"You get the itch, man," he said of this latest project. "My wife was like, 'Just go do it and get it out of your system.'"
Johnson, co-owner of the Strip Club in St. Paul and the co-creator and former co-owner of the Town Talk Diner, is gutting a Timber Lodge Steakhouse outlet near the intersection of Hwy. 5 and Eden Prairie Drive and launching Prairie Ale House (16396 Wagner Way).
"It's going to have a sports bar feel," he said. "People can come and watch the game, but for a change they'll be able to watch the game and eat good food. That's never happened in any sports bar I've ever been to."
Me, neither. Johnson has recruited former Town Talk alum Tommy Begnaud to run the kitchen, and the menu will feature items along the lines of a pressed grilled chicken with sweet potato bread pudding, a fresh daily fish, house-smoked salmon and oysters, house-made sausages, a wide assortment of tweaked-out burgers and a number of vegetarian choices. Two bar-snack items of note: a Scotch egg made using ground house-made brats, and a cored-out pickle filled with cream cheese, jalapeños and dill and then battered and deep-fried. "We're calling it the Sick Pickle," Johnson said with a laugh.
Dessert will focus on basics, starting with pie ("there's no shame in a really great piece of apple pie with ice cream," said Johnson). The bar, overseen by Adam Harness, another Town Talk vet, will live up to the alehouse name and feature 80-plus brews by the bottle and another dozen on tap.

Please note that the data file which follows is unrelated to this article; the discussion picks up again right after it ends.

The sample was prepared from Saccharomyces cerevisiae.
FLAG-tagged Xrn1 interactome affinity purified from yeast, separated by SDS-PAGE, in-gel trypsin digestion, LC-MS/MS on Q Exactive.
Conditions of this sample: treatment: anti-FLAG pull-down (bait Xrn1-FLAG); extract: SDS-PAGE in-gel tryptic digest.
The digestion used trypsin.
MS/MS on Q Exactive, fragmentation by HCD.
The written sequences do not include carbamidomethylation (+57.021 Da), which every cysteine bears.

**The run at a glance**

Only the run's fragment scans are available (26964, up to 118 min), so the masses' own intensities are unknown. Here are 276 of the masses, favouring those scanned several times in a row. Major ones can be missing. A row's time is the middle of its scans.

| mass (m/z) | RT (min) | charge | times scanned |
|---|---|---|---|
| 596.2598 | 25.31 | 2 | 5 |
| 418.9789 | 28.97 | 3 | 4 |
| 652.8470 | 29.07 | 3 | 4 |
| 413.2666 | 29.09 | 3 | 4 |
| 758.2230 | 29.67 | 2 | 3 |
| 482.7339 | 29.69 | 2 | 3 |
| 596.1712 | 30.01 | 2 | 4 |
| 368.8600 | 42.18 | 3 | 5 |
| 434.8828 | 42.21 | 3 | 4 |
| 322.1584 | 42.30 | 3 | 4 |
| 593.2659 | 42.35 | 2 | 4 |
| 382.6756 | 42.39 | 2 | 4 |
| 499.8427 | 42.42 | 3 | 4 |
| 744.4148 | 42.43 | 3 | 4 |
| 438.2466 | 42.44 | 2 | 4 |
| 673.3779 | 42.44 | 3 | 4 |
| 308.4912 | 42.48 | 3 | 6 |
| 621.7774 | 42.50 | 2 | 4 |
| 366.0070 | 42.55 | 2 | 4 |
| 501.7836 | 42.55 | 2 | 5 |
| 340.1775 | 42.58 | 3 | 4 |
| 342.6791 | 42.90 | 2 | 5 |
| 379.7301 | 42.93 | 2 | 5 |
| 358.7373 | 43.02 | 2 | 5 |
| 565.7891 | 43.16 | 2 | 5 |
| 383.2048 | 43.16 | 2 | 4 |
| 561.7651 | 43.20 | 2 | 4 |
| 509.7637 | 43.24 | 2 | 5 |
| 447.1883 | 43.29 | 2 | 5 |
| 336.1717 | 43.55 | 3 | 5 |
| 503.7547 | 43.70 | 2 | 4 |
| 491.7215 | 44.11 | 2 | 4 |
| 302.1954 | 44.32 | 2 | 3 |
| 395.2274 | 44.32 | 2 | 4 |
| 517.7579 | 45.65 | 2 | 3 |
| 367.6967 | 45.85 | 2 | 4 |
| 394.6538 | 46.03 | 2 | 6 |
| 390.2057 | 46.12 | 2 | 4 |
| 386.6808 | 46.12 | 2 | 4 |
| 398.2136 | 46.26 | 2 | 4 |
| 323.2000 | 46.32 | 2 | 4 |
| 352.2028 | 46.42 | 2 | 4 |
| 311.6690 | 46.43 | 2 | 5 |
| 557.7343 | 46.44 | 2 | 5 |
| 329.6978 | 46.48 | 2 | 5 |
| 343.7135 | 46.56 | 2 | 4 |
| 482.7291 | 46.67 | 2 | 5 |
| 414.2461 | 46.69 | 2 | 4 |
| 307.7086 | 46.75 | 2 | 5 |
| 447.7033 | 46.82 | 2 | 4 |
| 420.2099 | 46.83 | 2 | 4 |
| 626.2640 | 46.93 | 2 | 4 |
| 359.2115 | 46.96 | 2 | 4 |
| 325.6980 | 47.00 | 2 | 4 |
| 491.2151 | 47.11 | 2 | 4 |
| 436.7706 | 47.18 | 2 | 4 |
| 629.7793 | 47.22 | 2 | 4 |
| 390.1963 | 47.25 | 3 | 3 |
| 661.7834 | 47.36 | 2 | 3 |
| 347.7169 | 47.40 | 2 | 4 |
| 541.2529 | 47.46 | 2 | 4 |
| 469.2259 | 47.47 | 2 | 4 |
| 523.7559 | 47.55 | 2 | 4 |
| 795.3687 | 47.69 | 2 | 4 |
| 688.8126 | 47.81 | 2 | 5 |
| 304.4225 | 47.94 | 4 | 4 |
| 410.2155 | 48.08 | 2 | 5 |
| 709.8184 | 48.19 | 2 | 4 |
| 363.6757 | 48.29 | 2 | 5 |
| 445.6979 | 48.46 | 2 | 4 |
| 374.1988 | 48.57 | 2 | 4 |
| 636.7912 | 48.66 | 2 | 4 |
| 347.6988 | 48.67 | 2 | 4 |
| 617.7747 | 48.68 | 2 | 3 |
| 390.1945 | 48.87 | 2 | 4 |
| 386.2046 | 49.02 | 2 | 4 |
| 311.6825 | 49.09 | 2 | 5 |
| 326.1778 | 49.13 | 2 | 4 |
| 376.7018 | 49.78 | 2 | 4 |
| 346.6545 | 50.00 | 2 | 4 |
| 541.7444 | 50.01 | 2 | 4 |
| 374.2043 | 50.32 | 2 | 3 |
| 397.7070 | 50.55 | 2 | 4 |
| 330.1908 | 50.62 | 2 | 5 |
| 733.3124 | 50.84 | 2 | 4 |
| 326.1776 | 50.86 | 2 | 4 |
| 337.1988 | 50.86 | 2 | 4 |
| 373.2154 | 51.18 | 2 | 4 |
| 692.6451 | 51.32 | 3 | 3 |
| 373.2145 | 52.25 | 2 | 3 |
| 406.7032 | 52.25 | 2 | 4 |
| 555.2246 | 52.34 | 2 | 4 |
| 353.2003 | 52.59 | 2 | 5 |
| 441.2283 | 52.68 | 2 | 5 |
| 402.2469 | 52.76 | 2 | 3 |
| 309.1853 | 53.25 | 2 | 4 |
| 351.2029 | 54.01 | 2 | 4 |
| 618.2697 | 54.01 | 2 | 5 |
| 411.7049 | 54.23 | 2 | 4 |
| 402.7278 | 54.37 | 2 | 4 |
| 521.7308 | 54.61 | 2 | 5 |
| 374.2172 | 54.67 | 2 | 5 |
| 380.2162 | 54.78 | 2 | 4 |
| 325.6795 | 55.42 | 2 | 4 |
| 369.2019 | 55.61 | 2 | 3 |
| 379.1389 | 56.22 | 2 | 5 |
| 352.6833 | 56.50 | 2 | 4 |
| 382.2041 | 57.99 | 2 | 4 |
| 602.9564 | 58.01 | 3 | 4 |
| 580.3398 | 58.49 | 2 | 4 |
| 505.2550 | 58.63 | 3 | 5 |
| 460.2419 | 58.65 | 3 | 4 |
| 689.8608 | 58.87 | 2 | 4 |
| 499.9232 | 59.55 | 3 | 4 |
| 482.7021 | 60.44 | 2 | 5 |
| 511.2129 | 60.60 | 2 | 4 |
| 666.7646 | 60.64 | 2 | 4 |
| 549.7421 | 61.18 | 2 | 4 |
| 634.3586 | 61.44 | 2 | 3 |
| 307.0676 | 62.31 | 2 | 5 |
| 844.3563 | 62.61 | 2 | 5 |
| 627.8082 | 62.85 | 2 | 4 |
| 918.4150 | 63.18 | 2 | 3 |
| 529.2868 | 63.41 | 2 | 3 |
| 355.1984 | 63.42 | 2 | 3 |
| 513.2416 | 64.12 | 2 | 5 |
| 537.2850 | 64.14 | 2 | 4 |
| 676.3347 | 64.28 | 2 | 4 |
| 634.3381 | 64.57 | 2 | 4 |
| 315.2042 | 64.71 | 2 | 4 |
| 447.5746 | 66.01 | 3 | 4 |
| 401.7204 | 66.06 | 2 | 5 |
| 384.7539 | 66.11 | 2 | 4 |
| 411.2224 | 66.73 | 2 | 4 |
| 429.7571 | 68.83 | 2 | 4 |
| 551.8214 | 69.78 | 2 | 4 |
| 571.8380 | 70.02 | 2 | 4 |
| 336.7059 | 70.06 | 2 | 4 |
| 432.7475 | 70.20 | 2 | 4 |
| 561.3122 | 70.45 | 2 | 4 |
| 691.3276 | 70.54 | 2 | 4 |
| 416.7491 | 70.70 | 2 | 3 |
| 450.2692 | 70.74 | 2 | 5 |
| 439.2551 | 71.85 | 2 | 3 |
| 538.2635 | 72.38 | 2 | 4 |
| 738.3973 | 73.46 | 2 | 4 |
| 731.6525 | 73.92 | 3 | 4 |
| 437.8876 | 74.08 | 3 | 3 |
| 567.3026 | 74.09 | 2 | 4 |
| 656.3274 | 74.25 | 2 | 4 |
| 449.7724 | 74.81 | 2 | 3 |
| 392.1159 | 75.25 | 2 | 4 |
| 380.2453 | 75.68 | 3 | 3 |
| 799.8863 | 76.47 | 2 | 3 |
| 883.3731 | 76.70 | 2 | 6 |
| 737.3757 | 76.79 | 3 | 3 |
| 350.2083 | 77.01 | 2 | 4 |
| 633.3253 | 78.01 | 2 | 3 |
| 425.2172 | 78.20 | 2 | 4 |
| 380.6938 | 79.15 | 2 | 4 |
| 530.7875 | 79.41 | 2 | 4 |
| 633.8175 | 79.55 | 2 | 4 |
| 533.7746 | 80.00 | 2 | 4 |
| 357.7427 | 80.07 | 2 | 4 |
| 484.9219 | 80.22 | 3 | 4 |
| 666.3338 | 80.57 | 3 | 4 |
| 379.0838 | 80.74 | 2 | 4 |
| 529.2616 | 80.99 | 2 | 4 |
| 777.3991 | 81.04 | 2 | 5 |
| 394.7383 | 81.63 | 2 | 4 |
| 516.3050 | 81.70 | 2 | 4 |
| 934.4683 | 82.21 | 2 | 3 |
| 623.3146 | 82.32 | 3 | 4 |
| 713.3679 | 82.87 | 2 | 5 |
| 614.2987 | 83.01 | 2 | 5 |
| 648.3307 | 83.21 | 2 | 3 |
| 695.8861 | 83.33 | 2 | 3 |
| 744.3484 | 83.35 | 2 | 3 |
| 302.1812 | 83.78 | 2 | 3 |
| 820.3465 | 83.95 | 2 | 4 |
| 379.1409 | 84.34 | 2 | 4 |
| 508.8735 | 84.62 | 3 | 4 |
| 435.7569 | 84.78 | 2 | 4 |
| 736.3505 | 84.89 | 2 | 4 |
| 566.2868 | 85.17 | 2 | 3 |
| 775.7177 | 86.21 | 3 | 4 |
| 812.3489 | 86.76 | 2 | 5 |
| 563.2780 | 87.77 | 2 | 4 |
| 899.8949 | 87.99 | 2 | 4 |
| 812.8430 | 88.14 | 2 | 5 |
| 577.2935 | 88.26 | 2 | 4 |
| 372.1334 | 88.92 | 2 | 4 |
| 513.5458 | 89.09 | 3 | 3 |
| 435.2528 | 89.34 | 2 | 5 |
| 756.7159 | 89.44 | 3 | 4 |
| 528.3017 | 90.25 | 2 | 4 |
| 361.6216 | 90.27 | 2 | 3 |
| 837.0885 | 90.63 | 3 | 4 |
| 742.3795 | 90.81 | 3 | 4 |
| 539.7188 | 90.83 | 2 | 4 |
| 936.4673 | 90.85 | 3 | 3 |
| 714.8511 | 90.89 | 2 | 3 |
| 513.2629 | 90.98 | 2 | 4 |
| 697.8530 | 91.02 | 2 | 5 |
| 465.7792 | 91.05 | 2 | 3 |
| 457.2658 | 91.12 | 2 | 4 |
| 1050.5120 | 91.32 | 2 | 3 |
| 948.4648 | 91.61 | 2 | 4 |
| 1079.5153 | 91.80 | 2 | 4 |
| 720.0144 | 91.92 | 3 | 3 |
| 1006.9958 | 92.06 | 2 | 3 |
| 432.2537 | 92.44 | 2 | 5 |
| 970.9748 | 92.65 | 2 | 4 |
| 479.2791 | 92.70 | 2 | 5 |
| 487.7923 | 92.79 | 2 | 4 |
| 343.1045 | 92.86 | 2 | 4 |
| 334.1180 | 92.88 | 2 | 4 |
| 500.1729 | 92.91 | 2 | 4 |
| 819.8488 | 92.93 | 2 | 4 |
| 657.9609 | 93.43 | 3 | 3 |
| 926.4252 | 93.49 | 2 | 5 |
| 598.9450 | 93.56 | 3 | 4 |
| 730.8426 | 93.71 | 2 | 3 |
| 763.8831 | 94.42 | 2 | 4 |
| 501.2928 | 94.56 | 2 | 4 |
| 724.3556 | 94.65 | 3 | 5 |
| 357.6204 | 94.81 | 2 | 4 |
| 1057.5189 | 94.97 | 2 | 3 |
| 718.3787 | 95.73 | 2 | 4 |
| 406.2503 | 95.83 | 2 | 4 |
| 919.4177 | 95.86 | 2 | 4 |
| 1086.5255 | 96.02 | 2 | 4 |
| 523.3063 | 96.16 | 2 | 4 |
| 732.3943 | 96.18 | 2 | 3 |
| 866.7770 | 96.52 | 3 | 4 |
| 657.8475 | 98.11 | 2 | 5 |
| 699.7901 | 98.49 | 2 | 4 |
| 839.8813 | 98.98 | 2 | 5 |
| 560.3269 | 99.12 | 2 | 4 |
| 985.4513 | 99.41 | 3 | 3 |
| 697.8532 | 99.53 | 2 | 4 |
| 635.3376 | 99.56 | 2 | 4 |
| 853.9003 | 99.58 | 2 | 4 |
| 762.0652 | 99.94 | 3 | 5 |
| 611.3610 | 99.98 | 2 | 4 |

"We're looking forward to coming to Eden Prairie and ripping it up," he said. Look for a mid-October opening.Another opening
Don Saunders is back in business. The chef/owner of the former Fugaise has taken over what was until recently the Armatage Room (the private events space for Cafe Maude, located across the street) and is opening In Season (5416 Penn Av. S., Mpls.). As the name implies, the 40-seat restaurant will focus on seasonal ingredients and will serve dinner Tuesday through Sunday, starting in early November.Around town
Here's a reason, besides brilliant fall foliage, to hit the road and head to the Lake Pepin area this weekend: the delightful Smiling Pelican Bakery (W3556 Hwy. 35, Maiden Rock, Wis., 1-715-448-3807) is back in business after a summer-long construction hiatus. Baker Sandra Thielman, who works harder than the entire Vikings defensive line, now has a roomier kitchen to create her exceptional pies, quiches, breads and trademark lavender-ginger sugar cookies.
During October, the St. Paul Grill (350 Market St., St. Paul, www.stpaulgrill.com) is celebrating 20 years in the business by rolling back prices to their 1990 counterparts on six popular items, including house-smoked salmon with pumpernickel toast points ($6.95), chicken pot pie ($12.95) and apple crisp ($4.25).
And how about this trivia? During the past 20 years, the Grill has served 190,800 shrimp cocktails, 106,320 servings of hash browns, 153,600 martinis and 158,480 cups of wild rice soup. I wasn't surprised to learn that the serving staff's average tenure is 13 years, because that is one well-oiled hospitality machine.
The latest outpost of a chain restaurant isn't always newsworthy. Well, unless it's the first Minneapolis iteration of the fabulous Five Guys Burgers and Fries, which is going into a storefront on SE. 4th Street in Dinkytown, two doors down from McDonald's.
Poor Richard's Commonhouse (8301 Normandale Blvd., Bloomington, www.poor richardscommonhouse.com) is now open in the former home of Majors Sports Cafe.